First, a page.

There are too many people with the same qualifications competing fro the same jobs worldwide. An over-supply develops and the price drops. Many professional white-collar jobs are at risk from being off-shored. Millions of administrative and financial jobs are streaming from the USA to other parts of the world. China and India are geared to grow on the back of the commoditization phase of the economic life-cycle. These jobs are moving to the cheapest source of supply. Theoretically, there is nothing wrong with this.
What is not working is that the new jobs are not being created as part of a new economic cycle and so take up the slack of highly qualified, but unemployed, engineers, scientists, designers, accountants, MBA’s, marketers etc.
One reason for this appears to be lack of venture capital to feed the new cycle.
There has been a lot of the noise from the ‘Let’s keep America working’ campaign. It has high visibility but little effect. It does not seem like a problem that politicians can fix. The campaign itself seems to be stuck in the old ‘entitlement’ mindset and appears to be doing very little to assess and deal with the fundamental issues.

2006: The new boom is late
Realization dawns that we have a new problem. The new boom is not happening on time as it is supposed to.

The new technology sectors, bio-tech and nano-tech, are in good shape and set to boom. Both have seen many new innovations with major potential for investment. The problem appears to be in the venture capital sector which has hit an all time low in terms of sentiment. There seems to be a deep-seated fear of commitment still hanging over from the dot.com collapse.

Tens of billions of dollars are in funds waiting to be invested but relatively few investments are flowing. The IPO rate, although somewhat improved, also lags significantly behind the curve of the Internet boom. Investors seem to be so worried about choosing the wrong wave that they are choosing to do nothing at all. They seem to have forgotten that they make money even when 90% of their investments fail. The key to success has always been to invest in many startups to see what clicks, not to attempt a perfect science. Can they possibly regain the ways of old?

Various new growth points are emerging for bio-tech. Britain is becoming the new cradle of the bio-tech movement.

The good news is that American technology-related firms are feasting on a talent glut not seen before. Where the best talent came at a premium a few years ago, there are now ten great applications for each position. It is again a question of what doesn’t kill you, makes you stronger.

Corporate America seems to be hiring a new breed of graduate, there is a distinct disinterest in B-school graduates and the top recruiters are visiting the top Arts Graduate Schools. More firms are realizing that, to differentiate their goods and services in today’s overstocked, materially abundant marketplace, they have to make their offerings remarkable – physically beautiful and emotionally compelling.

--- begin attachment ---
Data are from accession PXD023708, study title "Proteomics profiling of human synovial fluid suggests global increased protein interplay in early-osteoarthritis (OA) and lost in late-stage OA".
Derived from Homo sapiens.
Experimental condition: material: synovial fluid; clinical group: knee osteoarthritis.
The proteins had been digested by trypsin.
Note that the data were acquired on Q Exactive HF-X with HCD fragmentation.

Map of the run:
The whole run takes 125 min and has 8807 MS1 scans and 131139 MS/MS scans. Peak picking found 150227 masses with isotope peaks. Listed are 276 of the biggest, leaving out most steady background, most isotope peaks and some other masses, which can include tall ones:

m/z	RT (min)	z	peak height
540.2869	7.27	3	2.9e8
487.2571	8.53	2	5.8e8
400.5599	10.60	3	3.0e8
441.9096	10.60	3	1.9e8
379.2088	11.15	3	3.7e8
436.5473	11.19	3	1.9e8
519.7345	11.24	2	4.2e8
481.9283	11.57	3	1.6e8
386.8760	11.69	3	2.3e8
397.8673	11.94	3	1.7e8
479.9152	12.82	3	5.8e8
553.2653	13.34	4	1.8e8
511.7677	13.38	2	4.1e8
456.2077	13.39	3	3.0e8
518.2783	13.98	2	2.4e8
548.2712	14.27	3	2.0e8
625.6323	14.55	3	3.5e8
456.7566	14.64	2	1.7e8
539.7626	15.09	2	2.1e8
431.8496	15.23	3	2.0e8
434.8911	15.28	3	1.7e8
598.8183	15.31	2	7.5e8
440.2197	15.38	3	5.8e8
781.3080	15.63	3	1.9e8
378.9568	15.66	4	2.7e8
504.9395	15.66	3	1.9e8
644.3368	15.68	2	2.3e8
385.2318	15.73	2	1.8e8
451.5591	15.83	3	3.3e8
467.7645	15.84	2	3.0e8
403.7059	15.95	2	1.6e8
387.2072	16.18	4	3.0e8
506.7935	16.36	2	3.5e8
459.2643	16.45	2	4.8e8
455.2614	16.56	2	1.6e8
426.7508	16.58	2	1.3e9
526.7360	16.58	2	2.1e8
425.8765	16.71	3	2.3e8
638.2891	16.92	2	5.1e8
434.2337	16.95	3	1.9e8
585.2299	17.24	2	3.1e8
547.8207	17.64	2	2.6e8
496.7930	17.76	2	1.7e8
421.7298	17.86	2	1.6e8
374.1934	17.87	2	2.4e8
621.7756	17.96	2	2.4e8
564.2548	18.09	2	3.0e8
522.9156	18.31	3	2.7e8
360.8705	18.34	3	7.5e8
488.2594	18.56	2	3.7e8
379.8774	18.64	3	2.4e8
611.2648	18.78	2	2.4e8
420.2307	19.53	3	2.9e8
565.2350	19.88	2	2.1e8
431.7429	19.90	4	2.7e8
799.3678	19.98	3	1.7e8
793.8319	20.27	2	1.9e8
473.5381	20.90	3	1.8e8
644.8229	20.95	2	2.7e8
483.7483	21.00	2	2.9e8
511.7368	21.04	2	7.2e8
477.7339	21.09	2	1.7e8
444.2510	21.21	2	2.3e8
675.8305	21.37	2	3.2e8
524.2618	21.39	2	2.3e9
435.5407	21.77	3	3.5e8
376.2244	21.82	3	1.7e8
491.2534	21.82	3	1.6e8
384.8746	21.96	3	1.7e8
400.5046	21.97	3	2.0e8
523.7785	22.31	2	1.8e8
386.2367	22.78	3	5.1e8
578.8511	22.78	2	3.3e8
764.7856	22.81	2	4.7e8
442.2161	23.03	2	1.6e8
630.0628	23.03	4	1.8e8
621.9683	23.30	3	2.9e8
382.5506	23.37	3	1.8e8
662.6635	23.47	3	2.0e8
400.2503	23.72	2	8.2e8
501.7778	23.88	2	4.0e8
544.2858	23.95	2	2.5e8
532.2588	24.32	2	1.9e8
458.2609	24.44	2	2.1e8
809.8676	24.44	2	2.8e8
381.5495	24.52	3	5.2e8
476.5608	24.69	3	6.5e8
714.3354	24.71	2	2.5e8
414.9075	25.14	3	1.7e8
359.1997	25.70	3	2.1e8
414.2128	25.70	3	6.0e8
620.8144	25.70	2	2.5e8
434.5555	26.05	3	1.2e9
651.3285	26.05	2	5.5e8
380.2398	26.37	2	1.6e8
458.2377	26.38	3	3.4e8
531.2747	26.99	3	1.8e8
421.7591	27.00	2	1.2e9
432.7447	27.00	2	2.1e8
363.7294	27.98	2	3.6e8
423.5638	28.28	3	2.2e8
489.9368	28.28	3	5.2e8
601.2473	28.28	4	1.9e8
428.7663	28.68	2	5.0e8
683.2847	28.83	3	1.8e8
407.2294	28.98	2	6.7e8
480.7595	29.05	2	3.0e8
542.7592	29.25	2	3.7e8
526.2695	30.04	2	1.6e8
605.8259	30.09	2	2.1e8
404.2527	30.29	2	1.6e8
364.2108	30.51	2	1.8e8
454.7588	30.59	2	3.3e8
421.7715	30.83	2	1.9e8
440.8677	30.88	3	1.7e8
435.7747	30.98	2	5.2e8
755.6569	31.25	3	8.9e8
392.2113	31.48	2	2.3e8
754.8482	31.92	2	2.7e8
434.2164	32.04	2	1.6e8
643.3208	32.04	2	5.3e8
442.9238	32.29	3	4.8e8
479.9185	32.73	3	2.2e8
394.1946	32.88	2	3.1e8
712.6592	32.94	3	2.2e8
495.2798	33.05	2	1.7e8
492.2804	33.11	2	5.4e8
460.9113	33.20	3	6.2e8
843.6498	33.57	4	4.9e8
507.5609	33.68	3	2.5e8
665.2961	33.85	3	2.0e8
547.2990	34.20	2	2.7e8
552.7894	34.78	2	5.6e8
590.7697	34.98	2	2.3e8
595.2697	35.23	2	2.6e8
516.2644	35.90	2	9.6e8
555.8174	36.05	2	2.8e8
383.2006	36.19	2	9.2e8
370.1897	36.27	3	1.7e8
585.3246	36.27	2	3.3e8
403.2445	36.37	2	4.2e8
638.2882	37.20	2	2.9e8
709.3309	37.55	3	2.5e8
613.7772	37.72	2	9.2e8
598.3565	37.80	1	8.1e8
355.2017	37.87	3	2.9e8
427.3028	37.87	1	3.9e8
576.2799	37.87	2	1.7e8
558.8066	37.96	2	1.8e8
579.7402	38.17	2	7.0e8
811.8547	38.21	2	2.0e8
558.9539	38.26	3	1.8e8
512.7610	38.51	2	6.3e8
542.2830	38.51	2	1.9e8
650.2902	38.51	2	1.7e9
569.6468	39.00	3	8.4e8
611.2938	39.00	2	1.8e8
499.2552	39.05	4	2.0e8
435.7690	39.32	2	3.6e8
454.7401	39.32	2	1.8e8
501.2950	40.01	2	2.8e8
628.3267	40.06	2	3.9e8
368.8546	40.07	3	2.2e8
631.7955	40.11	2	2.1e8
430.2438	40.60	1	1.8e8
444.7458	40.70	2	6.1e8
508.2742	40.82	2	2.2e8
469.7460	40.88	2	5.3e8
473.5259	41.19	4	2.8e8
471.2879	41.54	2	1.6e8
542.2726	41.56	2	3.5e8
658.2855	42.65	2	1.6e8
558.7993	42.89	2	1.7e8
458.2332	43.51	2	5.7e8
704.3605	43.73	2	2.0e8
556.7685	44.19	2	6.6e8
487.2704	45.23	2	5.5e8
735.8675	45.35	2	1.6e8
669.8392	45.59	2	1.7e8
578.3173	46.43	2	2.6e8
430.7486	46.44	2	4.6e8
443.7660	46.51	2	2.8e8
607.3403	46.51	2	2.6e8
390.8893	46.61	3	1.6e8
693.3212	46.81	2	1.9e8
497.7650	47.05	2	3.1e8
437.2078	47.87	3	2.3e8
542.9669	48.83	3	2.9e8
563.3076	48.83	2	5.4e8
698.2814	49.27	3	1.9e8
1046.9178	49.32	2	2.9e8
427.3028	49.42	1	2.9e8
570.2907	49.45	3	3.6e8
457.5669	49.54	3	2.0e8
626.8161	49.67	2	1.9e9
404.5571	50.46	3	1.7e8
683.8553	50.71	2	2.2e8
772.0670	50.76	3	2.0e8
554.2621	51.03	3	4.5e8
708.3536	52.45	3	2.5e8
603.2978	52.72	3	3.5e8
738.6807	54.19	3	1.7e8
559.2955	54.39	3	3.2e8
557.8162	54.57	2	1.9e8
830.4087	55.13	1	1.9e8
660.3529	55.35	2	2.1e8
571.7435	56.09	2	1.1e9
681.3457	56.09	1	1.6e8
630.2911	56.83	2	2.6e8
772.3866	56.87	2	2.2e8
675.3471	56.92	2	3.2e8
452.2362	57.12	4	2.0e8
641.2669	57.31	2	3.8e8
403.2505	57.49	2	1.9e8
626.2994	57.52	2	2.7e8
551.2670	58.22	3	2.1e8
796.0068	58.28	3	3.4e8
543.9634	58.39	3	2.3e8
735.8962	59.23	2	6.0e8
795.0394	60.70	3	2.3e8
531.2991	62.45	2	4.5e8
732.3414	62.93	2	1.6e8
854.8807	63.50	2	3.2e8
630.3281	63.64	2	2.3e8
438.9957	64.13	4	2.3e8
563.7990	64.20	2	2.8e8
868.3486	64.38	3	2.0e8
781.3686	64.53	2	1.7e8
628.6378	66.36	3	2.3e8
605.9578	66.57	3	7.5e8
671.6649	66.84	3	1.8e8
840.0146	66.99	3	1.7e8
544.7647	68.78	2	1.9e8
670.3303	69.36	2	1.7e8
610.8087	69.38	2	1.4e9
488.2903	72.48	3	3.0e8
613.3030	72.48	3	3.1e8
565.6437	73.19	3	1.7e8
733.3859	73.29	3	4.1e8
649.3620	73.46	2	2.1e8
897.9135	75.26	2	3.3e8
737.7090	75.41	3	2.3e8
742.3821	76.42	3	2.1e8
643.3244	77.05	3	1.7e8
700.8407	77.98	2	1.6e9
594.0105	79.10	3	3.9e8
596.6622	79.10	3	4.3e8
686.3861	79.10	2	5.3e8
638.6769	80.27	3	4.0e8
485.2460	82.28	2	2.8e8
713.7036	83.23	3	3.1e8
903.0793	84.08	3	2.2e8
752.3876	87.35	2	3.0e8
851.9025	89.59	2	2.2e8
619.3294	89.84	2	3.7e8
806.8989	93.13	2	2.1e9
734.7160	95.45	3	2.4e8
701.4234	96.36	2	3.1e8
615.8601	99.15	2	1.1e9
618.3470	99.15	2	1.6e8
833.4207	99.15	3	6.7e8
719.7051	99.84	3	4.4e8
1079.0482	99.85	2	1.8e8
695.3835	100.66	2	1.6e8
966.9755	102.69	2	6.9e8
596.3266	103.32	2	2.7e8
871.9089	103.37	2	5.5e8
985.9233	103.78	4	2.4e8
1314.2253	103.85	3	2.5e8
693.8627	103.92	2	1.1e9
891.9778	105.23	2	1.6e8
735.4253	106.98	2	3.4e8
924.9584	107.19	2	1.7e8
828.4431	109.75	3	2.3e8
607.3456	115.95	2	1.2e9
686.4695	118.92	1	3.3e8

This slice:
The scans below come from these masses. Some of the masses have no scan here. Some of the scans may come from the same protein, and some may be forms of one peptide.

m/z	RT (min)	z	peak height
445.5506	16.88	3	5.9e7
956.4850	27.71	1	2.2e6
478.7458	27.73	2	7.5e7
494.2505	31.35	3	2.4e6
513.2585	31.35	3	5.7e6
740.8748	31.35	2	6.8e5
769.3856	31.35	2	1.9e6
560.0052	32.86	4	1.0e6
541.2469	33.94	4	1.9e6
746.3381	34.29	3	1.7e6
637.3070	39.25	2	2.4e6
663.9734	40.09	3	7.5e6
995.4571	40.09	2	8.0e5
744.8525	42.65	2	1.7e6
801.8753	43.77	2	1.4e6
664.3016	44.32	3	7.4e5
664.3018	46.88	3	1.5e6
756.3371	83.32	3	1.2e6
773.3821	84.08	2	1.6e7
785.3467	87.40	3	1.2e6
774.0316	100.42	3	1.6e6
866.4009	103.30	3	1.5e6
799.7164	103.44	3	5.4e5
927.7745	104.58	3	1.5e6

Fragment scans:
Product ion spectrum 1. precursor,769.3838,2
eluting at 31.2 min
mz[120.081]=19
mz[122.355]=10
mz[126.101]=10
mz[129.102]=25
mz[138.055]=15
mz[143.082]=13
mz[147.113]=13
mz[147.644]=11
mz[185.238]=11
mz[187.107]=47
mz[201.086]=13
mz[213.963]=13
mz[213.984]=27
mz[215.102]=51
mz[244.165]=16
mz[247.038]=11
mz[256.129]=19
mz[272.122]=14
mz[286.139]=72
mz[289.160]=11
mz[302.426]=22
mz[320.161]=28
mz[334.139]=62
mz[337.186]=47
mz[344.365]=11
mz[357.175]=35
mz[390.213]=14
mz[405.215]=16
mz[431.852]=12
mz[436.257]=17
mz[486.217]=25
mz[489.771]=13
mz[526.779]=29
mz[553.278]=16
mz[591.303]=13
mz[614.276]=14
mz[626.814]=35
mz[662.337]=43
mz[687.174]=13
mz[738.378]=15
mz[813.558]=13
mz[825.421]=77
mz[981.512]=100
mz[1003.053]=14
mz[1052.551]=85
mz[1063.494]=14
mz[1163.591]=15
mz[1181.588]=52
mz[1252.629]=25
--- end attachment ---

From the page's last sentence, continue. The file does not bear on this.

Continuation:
2007: Is America asleep on the job?
The efficiency and productivity drive continues to deepen. Corporations are focusing on that and getting the job done wherever it can be done best, and for the lowest price. Corporations are not the ones to create new markets and new jobs. For them it is too early in the new economic cycles. This is the traditional role of entrepreneurs, small companies and venture capitalists – think Microsoft, FedEx, Amazon and eBay.

It is the most competitive marketplace ever. This is the post-consumer society, in developed countries everyone has everything they need and much of what they want. They are smarter and much more demanding. Future differentiation is in design and innovation.

All developed countries have reason to be worried. Opportunities abound but they are not geographically bound. An interconnected world, especially driven by ubiquitous broadband continues to be the catalyst for this major global shift, but is no longer a differentiator for anyone. The game has moved up a notch. There has been a marked progression in the globalization of skills and expertise – all the way from off-shoring lowly paid factory jobs, to off-shoring a multitude of professional jobs whether they be accountants or designers. What is the next rung on the ladder? Product innovation, brand building, management?

A competitive advantage for America has long been its entrepreneurial ability and the complimentary venture capital. This has allowed it to take advantage of skills and innovation and to create the major waves which fueled its economy. This was the engine of the American dream, and it has stalled. Will America get it right this time? That is the burning question, not only for Americans but also for the world economy.

2008: The search for the next big thing
A powerful global debate has started: What exactly is the next big thing to be? Where will the next economic growth cycle begin? Bio-tech and nano-tech have shown huge promise but have delivered neither the unbridled economic growth nor the jobs.
I am out of work and need to re-train, but at what? What will be the new skills demanded?
What courses should my kids take in school, college and university in order to relevant when they graduate?
It really is not all that obvious what the next economic cycle is likely to be. The debate continues as the world economy slumps.

Warning: Hazardous thinking at work